Why would anyone think to pack a passport for a trip inside Washington state? Yet that was the jolting advice my family received from U...
Why would anyone think to pack a passport for a trip inside Washington state?
Yet that was the jolting advice my family received from U.S. Customs and Border Protection earlier this month as we returned from a weekend getaway to Friday Harbor on San Juan Island.
Our group — my husband and me; our 3-year-old daughter; and my mother, sister and nephew — arrived to catch the 1:40 p.m. Sunday ferry back to Anacortes. That happens to be the only Washington State Ferries run that originates in Canada; in this case, in Sidney, B.C., near Victoria. At the terminal, a flier left on the windshield of our minivan warned us that we’d be joining international passengers already on board and that all of us would be subject to a Customs search in Anacortes.
The flier advised us to take a later ferry if we didn’t consent. But the next ferry to Anacortes wasn’t for another three hours. So we decided to hop on. We figured that a “border crossing” for U.S. citizens returning from a domestic journey ought to be quick.
- With death on table, McEnroe jury's friendships crumbled
- To retire at 55 takes big savings
- Salary cap expert Joel Corry with another look at Russell Wilson's contract
- Microsoft employees -- past and present -- look back over the years
- No time to eat in Silicon Valley, so techies chug their protein
Most Read Stories
Despite three vehicle exit lanes at the Anacortes dock, it took us an hour to crawl toward a Customs agent — the exact duration of our ferry ride. But what really grated was the grilling.
After my husband, David, finally pulled up, the Customs agent examined our driver’s licenses. He asked David for his place of birth (Oklahoma). He asked for mine (Seoul, South Korea). He wanted to know if I was a naturalized citizen (yes), and since when (for 25 years). And why had I moved to the United States? (I was 11 then.)
Turning back to my husband, the agent asked David how long he’d known us. David must have looked startled, because the agent asked why he was perplexed.
Gathering his wits, David explained that we had traveled only from Anacortes to Friday Harbor and back, never leaving the United States. We hadn’t expected an interrogation just to get back home to Kenmore.
The agent finally waved us off, but not before advising us to always carry copies of our passports to expedite our re-entry.
But why, when our trip stuck entirely to Washington?
According to Mike Milne, a U.S. Customs spokesman in Seattle, the federal government has legal authority to conduct inspections on all passengers who “co-mingle” on international vessels.
But according to the American Civil Liberties Union of Washington State, at least two courts here since 1990 have rejected the federal government’s argument that Anacortes serves as a “functional border” for such ferry passengers.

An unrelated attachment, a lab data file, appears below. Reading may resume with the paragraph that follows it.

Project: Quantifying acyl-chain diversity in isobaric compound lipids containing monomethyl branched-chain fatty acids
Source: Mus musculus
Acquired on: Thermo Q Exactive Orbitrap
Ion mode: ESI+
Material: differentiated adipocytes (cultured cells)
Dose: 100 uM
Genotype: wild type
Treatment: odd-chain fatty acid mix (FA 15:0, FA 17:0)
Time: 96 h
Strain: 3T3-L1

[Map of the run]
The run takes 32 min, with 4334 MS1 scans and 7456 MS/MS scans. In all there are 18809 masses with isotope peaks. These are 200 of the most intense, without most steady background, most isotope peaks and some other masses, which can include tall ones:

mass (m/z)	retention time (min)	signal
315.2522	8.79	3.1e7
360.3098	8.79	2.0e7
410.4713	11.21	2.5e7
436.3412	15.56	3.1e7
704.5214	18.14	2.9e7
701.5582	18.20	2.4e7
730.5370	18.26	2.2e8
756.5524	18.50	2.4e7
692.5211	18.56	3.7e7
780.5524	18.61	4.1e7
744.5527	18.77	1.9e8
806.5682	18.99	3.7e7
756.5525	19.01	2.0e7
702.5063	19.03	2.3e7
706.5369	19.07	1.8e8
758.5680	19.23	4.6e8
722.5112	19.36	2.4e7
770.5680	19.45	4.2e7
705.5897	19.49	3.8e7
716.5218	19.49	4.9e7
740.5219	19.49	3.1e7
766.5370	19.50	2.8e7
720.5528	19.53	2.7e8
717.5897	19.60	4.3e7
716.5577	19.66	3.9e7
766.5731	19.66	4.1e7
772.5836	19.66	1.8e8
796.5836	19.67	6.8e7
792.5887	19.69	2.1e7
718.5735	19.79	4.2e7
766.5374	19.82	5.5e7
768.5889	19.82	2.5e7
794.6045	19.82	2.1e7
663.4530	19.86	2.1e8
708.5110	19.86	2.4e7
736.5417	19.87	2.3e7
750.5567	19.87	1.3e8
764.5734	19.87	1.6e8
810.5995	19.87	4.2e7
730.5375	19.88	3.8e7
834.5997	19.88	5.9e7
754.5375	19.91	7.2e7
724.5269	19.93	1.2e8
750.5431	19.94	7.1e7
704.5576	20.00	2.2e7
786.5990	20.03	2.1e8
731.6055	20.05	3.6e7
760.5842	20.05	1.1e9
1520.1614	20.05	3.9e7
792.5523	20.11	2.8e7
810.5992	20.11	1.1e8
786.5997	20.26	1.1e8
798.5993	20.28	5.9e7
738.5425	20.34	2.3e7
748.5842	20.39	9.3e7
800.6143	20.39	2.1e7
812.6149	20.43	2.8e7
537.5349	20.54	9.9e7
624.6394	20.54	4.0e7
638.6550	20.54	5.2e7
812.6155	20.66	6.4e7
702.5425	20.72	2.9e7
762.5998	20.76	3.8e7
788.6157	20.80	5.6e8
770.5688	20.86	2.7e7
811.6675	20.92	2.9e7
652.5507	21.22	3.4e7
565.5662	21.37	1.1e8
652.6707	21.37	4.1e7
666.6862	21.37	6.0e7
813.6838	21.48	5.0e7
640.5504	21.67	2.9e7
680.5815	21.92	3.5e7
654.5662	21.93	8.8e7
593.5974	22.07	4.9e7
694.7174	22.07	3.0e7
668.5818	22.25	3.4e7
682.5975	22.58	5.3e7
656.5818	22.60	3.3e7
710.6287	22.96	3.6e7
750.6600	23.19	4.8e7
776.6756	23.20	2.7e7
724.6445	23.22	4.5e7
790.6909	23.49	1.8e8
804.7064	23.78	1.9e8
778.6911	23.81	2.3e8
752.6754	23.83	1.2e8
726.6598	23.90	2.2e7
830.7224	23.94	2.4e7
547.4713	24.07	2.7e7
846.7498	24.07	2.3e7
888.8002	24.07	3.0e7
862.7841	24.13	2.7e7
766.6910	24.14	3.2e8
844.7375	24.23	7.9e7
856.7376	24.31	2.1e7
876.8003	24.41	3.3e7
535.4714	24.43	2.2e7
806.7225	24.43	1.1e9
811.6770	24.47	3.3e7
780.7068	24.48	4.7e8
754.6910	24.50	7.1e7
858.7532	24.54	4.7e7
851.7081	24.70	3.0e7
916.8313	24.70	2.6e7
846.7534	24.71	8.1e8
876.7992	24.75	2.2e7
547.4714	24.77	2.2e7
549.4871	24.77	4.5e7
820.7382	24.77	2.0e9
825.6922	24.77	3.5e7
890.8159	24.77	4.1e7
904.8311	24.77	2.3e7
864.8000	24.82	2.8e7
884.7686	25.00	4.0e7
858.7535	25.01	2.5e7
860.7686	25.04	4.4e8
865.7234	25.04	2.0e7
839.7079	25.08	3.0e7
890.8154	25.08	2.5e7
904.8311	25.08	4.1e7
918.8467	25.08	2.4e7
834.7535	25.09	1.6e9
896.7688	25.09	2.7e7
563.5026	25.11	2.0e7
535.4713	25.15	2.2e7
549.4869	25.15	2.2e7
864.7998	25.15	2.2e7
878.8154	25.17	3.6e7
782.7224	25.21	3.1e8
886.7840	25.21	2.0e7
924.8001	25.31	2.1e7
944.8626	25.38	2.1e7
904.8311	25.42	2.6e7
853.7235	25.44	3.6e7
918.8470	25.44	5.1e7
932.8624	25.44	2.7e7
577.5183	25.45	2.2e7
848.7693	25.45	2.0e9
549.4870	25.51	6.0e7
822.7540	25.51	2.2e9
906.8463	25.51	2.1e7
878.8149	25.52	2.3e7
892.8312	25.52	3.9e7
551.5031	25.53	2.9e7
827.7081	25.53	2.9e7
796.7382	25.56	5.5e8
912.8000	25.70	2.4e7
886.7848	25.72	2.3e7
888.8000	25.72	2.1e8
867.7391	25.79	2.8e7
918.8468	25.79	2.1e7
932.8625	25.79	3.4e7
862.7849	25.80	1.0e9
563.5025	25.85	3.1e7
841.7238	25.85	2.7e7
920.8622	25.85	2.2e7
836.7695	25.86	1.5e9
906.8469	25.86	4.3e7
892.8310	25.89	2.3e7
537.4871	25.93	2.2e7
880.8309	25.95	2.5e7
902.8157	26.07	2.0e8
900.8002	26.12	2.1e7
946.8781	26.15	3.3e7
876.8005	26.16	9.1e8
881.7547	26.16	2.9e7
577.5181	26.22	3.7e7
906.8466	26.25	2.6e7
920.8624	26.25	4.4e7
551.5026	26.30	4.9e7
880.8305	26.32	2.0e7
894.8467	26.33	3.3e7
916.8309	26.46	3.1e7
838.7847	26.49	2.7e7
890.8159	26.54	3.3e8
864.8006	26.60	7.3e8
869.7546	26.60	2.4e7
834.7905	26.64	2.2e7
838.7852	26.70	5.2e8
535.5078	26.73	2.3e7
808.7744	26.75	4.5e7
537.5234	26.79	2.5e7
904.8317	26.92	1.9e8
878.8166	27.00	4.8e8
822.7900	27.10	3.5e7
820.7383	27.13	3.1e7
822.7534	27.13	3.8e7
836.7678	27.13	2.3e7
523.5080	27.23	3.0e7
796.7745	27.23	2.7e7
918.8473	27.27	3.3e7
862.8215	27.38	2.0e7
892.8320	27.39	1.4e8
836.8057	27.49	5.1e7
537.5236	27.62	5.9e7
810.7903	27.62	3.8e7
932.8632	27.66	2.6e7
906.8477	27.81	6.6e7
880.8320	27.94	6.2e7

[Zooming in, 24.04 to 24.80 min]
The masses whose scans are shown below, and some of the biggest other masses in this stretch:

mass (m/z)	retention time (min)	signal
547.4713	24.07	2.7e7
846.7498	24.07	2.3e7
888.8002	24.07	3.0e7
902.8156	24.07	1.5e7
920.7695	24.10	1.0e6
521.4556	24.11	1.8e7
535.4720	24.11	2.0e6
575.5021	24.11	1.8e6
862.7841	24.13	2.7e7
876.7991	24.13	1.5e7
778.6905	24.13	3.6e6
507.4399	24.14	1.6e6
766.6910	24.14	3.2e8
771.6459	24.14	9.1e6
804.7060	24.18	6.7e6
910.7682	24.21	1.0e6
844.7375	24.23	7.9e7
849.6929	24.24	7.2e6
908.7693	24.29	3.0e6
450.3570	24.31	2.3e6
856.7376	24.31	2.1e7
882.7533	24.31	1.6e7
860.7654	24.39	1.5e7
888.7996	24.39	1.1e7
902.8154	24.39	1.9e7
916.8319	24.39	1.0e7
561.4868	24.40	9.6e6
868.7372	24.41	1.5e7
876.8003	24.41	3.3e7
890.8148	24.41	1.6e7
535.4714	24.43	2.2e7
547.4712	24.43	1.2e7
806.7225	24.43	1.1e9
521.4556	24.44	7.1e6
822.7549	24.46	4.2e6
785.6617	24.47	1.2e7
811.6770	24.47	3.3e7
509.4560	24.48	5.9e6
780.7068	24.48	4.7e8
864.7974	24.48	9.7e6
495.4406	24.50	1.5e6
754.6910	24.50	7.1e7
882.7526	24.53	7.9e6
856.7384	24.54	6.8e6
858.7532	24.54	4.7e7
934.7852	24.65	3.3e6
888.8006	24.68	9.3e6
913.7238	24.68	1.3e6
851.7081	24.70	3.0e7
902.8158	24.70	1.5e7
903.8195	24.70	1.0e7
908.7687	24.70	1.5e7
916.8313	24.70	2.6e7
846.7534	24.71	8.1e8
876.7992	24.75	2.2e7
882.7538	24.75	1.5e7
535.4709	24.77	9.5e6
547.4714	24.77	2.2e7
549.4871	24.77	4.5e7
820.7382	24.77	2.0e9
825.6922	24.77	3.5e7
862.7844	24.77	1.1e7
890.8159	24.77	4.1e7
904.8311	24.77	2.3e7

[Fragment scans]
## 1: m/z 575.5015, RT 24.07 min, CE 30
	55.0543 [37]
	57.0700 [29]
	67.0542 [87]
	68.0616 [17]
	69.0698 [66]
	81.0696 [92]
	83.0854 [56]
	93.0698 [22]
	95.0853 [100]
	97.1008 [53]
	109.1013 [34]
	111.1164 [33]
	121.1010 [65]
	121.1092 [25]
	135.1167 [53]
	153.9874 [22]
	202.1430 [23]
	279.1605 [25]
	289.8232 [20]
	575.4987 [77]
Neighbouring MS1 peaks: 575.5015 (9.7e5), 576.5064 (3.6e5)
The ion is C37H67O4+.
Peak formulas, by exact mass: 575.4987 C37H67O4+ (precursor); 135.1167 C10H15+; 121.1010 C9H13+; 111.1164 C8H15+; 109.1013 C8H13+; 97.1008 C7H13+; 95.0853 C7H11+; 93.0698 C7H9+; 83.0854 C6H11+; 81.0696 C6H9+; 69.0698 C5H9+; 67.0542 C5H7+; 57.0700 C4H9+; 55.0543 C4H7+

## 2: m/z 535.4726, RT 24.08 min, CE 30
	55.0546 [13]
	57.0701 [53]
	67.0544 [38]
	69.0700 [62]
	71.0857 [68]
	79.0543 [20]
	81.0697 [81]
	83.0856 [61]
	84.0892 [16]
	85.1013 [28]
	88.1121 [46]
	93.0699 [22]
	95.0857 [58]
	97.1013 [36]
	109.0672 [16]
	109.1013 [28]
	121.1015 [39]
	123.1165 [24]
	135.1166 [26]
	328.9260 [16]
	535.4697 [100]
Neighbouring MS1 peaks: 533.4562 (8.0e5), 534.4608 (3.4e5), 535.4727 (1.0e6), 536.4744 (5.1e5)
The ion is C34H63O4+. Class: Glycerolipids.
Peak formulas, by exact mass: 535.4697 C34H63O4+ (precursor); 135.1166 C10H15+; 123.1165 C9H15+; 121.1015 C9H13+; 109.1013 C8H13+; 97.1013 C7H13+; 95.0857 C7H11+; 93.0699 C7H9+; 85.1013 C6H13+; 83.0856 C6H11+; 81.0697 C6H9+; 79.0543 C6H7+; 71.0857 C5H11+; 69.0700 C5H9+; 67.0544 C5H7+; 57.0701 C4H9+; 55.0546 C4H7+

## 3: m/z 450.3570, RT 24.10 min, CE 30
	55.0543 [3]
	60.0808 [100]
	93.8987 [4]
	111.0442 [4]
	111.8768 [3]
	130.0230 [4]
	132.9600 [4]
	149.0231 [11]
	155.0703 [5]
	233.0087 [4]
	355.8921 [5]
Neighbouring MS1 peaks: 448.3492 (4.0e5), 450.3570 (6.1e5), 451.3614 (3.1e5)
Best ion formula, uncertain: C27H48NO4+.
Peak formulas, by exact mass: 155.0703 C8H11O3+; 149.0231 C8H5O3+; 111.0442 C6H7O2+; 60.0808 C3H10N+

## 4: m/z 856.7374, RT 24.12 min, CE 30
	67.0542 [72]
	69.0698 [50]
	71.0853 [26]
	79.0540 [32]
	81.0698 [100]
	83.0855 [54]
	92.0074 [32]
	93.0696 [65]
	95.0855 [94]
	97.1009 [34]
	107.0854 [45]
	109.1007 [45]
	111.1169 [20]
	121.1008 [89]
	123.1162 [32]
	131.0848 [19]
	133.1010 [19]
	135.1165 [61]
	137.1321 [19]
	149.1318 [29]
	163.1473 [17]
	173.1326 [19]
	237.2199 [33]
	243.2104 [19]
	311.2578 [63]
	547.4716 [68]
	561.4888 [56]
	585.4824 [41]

Both rulings involved passengers who were caught with illegal drugs in their cars — cocaine and methamphetamine in one case and marijuana in the other — upon arrival in Anacortes. In both cases, the plaintiffs had told Customs agents they’d boarded the ferry in Friday Harbor.
Anyone crossing the international border to enter the U.S. can be searched without a warrant or probable cause. But the Washington Court of Appeals and the U.S. District Court in Western Washington both ruled in effect in the drug-seizure cases that Anacortes wasn’t equivalent to a border.
A “functional border” requires actual border crossings, the courts wrote, which the government failed to prove in both cases because the majority of the passengers going through Customs in Anacortes were domestic travelers.
After the more-recent legal setback, in 2000, the federal government began issuing notification cards like the one we received to warn passengers that they are voluntarily consenting to an inspection.
Ironically, the federal government implicitly concedes the courts’ logic by exempting those same ferry passengers from the new traveler-identification rules for international travel by land or sea (see Bring more ID to drive across borders on Travel’s front page).
“Persons who travel on the ‘domestic’ leg of the ‘foreign’ ferry from British Columbia to Anacortes have not left the United States (for identification purposes), therefore, will not require the same documentation as those who do ‘go foreign,’ ” Milne said.
Our encounter with the Customs agent in Anacortes struck me as even less justified when I learned that U.S. Customs agents had already pre-cleared passengers at the Sidney, B.C., ferry terminal. The inspection there focuses on intercepting would-be terrorists and illegal visitors, while the arrivals check at Anacortes mainly searches for banned cargo, Milne said.
“It’s not duplicative, just layered,” he said.
Steve Rodgers, director of marine operations for Washington State Ferries, said his office has been working with federal officials for a couple of years to screen passengers just once, in Sidney, B.C.
“It would expedite everything, and we wouldn’t have the holdup in Anacortes,” Rodgers said.
Rodgers said clearing Customs in Anacortes typically takes no more than 25 minutes, depending on the season. Our minivan was last in line, and it took us an hour.
The Sidney-Friday Harbor-Anacortes route runs in the fall and spring; it does not operate in the winter and in the summer skips the stop in Friday Harbor.
Rodgers could not say when the Anacortes Customs check would go away. Until then, heed this warning from Charlie Stemple, a program manager at U.S. Customs office in Seattle:
“Everyone coming into this country is an immigrant” until proven otherwise.
Kyung Song: 206-464-2423 or firstname.lastname@example.org